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Supply Chain

Ukrainian Grains Reach Romanian Black Sea Port

By Donna Ahern
Ukrainian Grains Reach Romanian Black Sea Port

Ukraine has sent around 80,000 tones of grains to the Romanian Black Sea port of Constanta so far, with more expected to arrive, the port's manager said on Tuesday.

Ukraine's sea ports have been blocked since a Russian invasion two months ago and the country, a major agricultural producer, has been forced to export by train via its western border or via its small Danube river ports into Romania.

European Union member Romania shares borders of the Black Sea - a major shipping artery for grain and oil - with Bulgaria, Turkey, Georgia and Ukraine.

"There are around 80,000 tonnes of grains which have already arrived, they are stored in silos, a part of them were loaded on ship," Florin Goidea, port manager, Constanta told Reuters.

"Another roughly 80,000 tonnes are approved and en route."


The grains arrived either by rails or on barges through the Danube river, Goidea said, adding the port had the capacity to handle exporting additional grains exports.

The port, which has a storage capacity of around 2 millions tones handled exports worth some 24 million tonnes last year.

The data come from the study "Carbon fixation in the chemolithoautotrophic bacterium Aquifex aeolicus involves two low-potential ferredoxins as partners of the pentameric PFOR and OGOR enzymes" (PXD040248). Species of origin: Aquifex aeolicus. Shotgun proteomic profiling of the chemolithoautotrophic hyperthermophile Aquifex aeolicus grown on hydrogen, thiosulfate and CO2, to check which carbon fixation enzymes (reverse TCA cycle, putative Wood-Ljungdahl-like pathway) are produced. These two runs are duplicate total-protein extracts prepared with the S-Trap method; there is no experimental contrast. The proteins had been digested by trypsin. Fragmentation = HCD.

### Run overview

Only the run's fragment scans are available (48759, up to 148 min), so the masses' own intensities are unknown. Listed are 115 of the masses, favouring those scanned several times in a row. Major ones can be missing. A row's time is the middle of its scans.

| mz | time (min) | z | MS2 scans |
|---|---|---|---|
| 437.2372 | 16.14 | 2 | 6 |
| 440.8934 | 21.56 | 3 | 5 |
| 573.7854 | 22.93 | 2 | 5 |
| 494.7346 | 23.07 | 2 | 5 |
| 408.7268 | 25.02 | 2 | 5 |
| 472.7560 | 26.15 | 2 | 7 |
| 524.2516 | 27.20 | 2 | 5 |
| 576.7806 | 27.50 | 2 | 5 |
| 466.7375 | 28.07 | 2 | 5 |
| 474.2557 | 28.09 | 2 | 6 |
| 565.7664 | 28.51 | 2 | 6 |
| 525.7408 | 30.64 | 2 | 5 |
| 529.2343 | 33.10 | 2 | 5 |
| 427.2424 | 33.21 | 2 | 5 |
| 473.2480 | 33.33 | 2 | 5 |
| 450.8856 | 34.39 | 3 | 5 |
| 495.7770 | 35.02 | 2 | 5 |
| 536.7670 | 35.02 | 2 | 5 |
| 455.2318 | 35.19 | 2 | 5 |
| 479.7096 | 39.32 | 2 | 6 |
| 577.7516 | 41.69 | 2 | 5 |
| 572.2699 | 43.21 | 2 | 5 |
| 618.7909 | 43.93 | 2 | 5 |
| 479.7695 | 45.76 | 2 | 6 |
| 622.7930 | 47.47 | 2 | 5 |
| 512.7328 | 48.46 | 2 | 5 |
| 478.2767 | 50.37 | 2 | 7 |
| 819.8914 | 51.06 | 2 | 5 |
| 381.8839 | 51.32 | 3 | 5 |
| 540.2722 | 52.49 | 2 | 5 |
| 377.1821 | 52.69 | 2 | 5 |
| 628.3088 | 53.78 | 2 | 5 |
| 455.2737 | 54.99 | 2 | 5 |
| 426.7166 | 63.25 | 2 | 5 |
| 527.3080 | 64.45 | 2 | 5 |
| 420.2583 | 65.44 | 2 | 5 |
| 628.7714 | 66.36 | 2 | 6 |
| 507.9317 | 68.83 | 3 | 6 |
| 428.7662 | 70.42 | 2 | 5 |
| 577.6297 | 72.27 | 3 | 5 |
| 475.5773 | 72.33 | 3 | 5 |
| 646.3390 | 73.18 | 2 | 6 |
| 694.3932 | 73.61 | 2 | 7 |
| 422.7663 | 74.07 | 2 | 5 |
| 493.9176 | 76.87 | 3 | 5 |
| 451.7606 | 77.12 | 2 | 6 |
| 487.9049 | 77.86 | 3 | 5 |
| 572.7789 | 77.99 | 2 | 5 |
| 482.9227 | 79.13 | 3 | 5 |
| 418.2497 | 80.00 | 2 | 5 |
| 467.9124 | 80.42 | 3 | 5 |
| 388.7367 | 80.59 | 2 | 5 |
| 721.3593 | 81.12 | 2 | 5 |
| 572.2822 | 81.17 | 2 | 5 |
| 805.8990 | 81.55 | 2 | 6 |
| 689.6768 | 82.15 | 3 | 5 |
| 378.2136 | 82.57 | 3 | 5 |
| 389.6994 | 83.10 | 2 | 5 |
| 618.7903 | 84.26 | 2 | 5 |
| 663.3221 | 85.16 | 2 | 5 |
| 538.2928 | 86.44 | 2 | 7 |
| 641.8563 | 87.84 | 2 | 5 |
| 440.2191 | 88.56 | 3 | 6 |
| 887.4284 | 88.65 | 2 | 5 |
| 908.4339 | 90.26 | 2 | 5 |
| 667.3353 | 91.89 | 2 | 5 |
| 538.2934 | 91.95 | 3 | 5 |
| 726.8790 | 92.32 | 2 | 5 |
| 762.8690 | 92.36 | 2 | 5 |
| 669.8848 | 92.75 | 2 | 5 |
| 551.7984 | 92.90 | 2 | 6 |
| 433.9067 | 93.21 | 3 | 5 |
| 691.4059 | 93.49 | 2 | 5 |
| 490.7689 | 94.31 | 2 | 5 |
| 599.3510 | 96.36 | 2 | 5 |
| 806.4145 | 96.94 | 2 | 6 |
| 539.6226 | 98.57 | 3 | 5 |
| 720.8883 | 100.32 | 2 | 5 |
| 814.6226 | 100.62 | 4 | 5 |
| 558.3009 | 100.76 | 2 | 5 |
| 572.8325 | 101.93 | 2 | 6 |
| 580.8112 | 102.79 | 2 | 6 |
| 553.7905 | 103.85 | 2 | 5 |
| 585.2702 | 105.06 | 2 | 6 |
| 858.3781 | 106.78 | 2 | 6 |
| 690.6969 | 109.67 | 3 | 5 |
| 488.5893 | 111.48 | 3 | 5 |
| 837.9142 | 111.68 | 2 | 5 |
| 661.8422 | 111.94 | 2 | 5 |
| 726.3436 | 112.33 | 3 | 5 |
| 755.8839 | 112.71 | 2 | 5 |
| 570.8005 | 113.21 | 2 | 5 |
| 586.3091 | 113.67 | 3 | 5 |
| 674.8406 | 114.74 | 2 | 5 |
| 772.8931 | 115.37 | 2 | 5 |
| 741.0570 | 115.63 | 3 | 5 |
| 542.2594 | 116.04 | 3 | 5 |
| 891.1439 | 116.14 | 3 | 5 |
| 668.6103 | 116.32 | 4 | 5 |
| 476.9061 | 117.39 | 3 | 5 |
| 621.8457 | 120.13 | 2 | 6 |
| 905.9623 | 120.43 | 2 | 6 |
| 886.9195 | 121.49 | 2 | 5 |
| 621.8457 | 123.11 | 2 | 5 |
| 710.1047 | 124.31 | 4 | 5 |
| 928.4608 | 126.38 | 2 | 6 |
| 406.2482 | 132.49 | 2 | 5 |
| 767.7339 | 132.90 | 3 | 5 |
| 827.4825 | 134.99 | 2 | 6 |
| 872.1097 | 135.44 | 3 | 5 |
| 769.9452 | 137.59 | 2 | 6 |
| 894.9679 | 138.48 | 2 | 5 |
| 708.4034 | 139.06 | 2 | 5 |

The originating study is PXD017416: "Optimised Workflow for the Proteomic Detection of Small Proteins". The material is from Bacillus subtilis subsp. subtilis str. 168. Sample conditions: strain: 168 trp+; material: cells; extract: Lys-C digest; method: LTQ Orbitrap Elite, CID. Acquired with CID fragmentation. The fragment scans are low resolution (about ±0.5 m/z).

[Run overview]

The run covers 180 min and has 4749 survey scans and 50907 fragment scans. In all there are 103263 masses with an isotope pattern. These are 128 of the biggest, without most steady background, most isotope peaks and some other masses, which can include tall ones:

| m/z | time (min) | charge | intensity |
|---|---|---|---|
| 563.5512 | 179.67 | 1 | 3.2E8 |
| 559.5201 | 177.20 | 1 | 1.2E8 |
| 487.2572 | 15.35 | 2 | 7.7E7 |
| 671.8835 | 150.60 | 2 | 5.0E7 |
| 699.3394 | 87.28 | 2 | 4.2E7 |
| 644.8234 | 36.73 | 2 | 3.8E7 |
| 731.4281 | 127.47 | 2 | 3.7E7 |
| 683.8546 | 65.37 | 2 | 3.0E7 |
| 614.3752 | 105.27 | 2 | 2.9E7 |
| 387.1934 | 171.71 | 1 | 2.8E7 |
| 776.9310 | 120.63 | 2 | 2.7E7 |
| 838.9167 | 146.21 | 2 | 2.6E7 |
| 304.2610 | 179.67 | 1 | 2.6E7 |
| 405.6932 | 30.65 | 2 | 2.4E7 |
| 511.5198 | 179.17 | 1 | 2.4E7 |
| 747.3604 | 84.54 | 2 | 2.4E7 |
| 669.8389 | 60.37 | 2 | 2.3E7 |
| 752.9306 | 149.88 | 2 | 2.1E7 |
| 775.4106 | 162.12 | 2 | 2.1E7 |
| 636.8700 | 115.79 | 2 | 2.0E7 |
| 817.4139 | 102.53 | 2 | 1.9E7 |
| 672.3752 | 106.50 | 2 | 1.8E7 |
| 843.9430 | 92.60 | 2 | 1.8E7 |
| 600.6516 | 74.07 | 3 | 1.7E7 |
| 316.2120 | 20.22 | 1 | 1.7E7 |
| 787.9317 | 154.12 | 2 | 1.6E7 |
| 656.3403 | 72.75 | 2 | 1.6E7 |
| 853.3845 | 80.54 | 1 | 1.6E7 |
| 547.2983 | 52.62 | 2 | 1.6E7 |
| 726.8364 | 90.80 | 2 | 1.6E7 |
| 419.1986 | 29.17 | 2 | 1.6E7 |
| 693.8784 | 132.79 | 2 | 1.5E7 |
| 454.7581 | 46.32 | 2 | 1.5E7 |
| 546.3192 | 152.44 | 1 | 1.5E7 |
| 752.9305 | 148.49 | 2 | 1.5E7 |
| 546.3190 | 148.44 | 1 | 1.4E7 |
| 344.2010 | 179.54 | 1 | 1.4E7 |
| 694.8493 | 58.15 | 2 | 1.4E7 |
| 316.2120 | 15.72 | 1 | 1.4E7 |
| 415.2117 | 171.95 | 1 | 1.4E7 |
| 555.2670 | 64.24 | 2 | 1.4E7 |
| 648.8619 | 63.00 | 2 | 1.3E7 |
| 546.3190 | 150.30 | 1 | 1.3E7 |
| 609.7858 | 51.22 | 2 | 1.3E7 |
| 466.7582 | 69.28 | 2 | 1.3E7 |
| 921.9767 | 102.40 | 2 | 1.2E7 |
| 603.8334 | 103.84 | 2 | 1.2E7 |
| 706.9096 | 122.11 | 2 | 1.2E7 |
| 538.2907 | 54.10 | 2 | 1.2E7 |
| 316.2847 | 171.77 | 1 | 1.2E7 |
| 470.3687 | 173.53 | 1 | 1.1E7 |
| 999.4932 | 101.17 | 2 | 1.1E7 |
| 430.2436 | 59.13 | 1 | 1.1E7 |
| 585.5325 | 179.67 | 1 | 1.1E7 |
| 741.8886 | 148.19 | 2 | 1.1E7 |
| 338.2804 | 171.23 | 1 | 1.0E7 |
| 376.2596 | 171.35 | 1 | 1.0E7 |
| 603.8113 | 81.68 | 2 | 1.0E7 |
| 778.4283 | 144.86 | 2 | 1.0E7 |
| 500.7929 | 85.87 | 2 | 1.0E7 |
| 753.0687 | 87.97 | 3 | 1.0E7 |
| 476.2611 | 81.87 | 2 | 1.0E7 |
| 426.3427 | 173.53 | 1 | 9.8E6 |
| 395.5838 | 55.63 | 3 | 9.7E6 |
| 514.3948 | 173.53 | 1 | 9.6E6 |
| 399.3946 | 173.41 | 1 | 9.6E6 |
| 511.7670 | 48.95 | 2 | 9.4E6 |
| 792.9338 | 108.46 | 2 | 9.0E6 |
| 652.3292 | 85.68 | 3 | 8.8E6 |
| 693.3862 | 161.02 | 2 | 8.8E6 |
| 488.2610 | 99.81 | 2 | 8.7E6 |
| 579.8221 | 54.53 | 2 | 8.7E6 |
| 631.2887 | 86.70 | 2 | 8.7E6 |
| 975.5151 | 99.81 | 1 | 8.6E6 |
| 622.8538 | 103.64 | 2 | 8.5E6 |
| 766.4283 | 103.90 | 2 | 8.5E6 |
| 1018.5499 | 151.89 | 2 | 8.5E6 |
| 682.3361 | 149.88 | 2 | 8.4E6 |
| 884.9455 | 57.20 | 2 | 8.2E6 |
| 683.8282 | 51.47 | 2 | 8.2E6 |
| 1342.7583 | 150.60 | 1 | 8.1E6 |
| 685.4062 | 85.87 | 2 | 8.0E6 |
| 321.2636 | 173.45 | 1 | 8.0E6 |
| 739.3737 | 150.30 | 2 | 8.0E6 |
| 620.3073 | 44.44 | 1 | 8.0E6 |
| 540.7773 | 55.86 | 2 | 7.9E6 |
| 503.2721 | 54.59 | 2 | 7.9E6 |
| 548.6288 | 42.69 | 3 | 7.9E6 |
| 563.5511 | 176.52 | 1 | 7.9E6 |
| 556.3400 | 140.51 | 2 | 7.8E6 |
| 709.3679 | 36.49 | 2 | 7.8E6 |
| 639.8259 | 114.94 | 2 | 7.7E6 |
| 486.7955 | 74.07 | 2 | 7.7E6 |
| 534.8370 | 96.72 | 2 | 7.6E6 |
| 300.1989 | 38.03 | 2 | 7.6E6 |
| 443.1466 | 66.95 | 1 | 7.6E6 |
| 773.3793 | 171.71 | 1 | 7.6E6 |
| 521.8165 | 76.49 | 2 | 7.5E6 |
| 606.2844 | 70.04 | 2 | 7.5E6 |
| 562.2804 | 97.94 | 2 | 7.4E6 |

Port Services 

Earlier this month, Transport Minister Sorin Grindeanu said the government, which has waived port services fees for Ukrainian cargo, plans to re-open a Soviet-era train track at its port of Galati on the Danube river, which would help speed up grain transports. It was unclear when the track, which needs rehabilitation, would re-open.

Ukraine's railway network uses a Russian gauge measuring roughly 1.5 metres, or some 10 centimetres more than the tracks used in most of Europe.


Border Guards

On Monday, analyst APK-Inform said Ukrainian border guards last week closed several shipping lanes at the mouth of the Danube river due to drifting mines in the Black Sea.

But speaking in Romanian capital Bucharest last week, Ukraine's Foreign Minister Dmytro Kuleba said this was a chance to boost Danube infrastructure and trade routes.

"This is the real big chance for Danube river to become even more economically profitable, important and to better connect Black Sea region countries with western European countries in terms of trade," he said.

News by Reuters, edited by Donna Ahern, Checkout. For more supply chain stories, click here. Click subscribe to sign up for the Checkout print edition.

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